If nothing else, his ideas likely paved the way for passage of the Forest Reserve Act of 1891. Heartily championed by the Boone and Crockett Club and member Arnold Hague of the U.S. Geological Society, the law included a one-sentence rider (Section 24) that allowed the President of the United States to create forest reserves by executive order. A month after passing the act, President Benjamin Harrison created the Yellowstone Park Timberland Reserve to protect the area around Yellowstone National Park. In addition, the act set aside more than 13 million acres of timberland in western states and territories. 

In March 1891, President Harrison established the Yellowstone Timber Land Reserve to the east of the park.

The Rise of Pinchot 

After the government put large chunks of land off limits to homesteaders and railroad tycoons, it needed to take stock of what was actually on those lands. In the summer of 1896, a seven-member National Forest Commission, which included a 31-year-old forester named Gifford Pinchot, took on the enviable task of surveying these lands. Pinchot, along with Henry Graves (both Boone and Crockett Club members) would travel the West by packstring for three months, touring existing forest reserves and areas where new reserves were proposed. Thanks to their extended camping trip, the commission recommended to President Cleveland the addition of 21.3 million acres to the forest reserves. On February 22, 1897, President Cleveland proclaimed 13 new forest reserves in the West.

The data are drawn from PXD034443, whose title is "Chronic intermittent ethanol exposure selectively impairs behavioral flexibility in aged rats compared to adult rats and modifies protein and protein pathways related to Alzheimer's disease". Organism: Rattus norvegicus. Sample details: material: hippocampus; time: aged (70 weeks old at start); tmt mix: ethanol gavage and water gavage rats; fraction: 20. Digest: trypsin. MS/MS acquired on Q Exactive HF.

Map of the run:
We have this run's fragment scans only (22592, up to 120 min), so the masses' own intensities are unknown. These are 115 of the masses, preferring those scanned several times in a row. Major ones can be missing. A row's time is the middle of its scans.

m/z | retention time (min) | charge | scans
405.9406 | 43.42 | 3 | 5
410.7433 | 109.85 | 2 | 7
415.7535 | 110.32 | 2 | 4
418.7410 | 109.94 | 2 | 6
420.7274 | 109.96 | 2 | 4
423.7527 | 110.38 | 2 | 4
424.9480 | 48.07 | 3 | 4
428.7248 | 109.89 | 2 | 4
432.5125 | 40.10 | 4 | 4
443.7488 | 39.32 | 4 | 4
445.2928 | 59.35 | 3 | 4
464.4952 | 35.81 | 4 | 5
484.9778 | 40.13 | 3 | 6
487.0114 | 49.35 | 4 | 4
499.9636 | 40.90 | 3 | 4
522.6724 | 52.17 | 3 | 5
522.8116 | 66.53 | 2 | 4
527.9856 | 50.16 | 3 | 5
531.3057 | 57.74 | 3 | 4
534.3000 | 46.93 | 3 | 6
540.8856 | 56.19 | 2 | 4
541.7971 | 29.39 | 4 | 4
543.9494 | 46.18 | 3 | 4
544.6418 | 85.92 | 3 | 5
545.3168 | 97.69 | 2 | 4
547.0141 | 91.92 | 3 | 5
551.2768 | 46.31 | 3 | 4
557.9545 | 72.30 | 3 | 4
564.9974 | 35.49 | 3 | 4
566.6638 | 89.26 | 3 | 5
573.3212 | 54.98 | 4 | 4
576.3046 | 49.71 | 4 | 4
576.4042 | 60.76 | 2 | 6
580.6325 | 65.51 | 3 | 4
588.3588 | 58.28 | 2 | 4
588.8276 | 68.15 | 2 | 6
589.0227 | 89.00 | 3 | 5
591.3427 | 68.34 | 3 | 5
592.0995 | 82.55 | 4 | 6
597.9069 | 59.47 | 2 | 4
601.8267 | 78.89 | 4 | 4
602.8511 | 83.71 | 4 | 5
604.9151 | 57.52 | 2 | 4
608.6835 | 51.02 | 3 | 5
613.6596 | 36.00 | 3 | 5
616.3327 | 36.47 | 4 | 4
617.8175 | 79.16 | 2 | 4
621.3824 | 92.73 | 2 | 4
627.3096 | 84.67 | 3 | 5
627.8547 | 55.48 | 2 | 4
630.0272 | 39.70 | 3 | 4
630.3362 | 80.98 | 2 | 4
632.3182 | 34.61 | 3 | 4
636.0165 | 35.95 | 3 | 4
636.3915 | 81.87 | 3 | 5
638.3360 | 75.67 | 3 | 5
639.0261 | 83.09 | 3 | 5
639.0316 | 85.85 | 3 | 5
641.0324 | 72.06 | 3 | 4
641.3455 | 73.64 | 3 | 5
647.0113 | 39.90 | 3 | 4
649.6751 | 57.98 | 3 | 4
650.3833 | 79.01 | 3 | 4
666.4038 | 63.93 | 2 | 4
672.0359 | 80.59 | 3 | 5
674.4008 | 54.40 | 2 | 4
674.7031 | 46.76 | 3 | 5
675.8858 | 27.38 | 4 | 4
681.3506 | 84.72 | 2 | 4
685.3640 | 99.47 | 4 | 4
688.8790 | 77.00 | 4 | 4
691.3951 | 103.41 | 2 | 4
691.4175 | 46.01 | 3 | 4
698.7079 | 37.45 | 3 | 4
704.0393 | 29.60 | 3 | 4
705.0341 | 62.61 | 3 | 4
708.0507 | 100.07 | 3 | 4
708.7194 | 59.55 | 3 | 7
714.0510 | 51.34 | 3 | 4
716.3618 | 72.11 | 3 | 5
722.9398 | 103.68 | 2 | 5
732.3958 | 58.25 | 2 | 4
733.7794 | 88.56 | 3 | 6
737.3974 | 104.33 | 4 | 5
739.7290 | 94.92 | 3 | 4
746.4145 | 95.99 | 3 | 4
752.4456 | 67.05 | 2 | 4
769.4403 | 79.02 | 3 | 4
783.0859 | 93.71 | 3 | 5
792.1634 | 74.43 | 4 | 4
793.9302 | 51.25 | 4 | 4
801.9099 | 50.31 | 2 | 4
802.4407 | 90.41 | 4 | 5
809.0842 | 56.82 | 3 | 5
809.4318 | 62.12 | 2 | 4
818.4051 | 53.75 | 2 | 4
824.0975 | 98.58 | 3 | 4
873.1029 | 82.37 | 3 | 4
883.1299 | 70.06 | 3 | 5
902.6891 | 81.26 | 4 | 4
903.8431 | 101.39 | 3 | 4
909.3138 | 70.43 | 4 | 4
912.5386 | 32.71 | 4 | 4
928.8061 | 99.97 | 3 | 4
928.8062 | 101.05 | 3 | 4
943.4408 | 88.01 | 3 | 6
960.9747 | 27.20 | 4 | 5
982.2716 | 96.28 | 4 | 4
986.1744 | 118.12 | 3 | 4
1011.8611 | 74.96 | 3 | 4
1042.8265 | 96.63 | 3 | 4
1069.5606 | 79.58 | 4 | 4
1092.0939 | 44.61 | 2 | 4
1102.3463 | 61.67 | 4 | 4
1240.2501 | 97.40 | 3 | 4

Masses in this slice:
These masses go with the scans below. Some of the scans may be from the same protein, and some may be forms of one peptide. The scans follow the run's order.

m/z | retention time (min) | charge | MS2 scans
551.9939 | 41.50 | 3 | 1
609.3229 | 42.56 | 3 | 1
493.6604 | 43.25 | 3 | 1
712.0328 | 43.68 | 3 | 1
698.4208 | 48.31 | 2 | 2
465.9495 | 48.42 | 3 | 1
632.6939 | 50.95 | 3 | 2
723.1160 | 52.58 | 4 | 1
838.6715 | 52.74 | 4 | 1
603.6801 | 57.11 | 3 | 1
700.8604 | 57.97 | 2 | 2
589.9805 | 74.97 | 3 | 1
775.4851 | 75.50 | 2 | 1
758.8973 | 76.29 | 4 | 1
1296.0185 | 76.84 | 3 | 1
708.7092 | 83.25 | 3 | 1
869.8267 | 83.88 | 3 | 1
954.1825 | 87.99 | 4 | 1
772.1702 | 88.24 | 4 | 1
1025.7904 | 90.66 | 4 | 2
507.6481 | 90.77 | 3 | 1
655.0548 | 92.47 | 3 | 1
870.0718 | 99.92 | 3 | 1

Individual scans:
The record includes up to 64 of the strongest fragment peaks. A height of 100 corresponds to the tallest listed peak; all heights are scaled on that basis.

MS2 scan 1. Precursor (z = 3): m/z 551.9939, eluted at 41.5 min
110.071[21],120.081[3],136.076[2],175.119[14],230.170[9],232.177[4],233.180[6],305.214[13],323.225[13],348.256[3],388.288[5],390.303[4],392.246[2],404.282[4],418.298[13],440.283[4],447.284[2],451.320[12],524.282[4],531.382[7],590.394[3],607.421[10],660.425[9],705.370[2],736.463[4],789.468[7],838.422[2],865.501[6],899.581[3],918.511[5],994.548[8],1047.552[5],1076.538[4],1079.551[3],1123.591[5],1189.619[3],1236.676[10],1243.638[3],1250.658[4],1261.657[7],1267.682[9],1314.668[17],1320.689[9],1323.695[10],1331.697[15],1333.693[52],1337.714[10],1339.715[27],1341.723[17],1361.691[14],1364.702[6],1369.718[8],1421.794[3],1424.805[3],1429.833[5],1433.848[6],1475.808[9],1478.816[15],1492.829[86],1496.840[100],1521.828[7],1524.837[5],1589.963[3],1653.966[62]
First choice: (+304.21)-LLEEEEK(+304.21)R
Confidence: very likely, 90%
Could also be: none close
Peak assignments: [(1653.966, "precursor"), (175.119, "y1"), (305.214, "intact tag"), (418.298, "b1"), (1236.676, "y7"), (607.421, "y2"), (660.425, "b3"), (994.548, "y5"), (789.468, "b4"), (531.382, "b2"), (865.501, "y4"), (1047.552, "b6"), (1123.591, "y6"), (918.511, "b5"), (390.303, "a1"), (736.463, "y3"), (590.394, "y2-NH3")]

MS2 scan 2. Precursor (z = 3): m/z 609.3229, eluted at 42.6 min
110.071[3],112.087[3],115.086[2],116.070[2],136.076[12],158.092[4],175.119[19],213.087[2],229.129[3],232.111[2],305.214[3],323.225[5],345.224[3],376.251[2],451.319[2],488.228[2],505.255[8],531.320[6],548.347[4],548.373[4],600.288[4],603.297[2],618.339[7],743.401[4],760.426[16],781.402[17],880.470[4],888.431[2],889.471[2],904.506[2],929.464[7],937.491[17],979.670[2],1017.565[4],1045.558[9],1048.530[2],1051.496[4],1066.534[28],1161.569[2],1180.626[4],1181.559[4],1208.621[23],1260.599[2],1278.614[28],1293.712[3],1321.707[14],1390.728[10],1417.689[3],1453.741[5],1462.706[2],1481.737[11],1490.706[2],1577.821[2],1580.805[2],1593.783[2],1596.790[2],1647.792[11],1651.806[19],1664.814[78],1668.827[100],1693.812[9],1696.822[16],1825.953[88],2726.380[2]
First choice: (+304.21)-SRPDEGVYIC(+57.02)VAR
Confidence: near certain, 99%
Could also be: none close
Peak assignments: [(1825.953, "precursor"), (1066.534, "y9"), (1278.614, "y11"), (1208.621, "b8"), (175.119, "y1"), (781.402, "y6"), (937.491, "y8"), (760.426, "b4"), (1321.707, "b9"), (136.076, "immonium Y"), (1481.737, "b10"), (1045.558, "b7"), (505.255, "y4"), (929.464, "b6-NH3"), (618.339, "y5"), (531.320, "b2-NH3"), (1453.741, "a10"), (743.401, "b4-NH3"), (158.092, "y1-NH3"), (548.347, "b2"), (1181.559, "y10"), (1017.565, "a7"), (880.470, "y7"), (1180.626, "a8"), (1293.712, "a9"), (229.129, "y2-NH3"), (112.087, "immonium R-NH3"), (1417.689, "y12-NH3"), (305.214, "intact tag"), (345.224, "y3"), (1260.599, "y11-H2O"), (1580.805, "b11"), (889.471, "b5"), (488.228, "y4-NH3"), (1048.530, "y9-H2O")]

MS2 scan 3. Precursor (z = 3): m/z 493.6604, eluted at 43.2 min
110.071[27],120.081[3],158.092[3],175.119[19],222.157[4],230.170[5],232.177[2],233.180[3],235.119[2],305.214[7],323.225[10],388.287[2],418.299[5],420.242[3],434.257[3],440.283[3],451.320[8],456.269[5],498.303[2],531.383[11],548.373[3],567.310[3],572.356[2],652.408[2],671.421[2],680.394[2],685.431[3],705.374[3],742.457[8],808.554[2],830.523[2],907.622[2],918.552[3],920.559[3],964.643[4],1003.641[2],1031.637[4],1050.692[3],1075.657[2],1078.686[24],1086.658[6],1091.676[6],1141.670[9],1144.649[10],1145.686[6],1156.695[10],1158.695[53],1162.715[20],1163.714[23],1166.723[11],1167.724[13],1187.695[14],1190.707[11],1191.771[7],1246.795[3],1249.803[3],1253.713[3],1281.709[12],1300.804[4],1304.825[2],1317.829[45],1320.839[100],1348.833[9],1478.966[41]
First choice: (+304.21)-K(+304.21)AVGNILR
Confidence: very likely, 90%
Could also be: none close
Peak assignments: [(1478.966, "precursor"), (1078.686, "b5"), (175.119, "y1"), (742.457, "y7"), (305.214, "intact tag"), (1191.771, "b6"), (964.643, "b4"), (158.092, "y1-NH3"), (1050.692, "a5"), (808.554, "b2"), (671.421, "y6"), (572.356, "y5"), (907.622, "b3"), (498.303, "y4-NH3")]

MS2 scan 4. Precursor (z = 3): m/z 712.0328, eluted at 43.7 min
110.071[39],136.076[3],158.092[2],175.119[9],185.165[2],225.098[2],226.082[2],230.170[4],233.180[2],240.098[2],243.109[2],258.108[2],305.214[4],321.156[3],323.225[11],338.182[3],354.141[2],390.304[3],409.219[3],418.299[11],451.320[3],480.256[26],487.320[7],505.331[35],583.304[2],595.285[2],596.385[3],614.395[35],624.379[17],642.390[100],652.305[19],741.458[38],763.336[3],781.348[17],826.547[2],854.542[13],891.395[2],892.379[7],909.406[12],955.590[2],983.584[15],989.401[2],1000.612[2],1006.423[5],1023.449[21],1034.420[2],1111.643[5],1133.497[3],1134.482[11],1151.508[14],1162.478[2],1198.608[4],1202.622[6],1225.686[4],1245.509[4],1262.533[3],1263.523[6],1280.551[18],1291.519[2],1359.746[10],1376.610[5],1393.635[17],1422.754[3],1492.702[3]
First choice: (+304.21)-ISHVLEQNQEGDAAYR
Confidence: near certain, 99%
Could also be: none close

A few months later in June, the Organic Act was signed into law, which served as a rough outline for the future of forest management. The act stated that forests were intended to supply timber and fresh water in a sustainable way. It also allowed the General Land Office (GLO) to hire employees to oversee the forest reserves for public use. Prior to this, the GLO, which was established in 1812, was notorious for giving land away to logging and railroad interests. Gifford Pinchot was hired to work for the GLO in the summer of 1897, but ironically, he was no fan of the agency. His job was to continue his surveys of the forest reserves and recommend ways to manage them.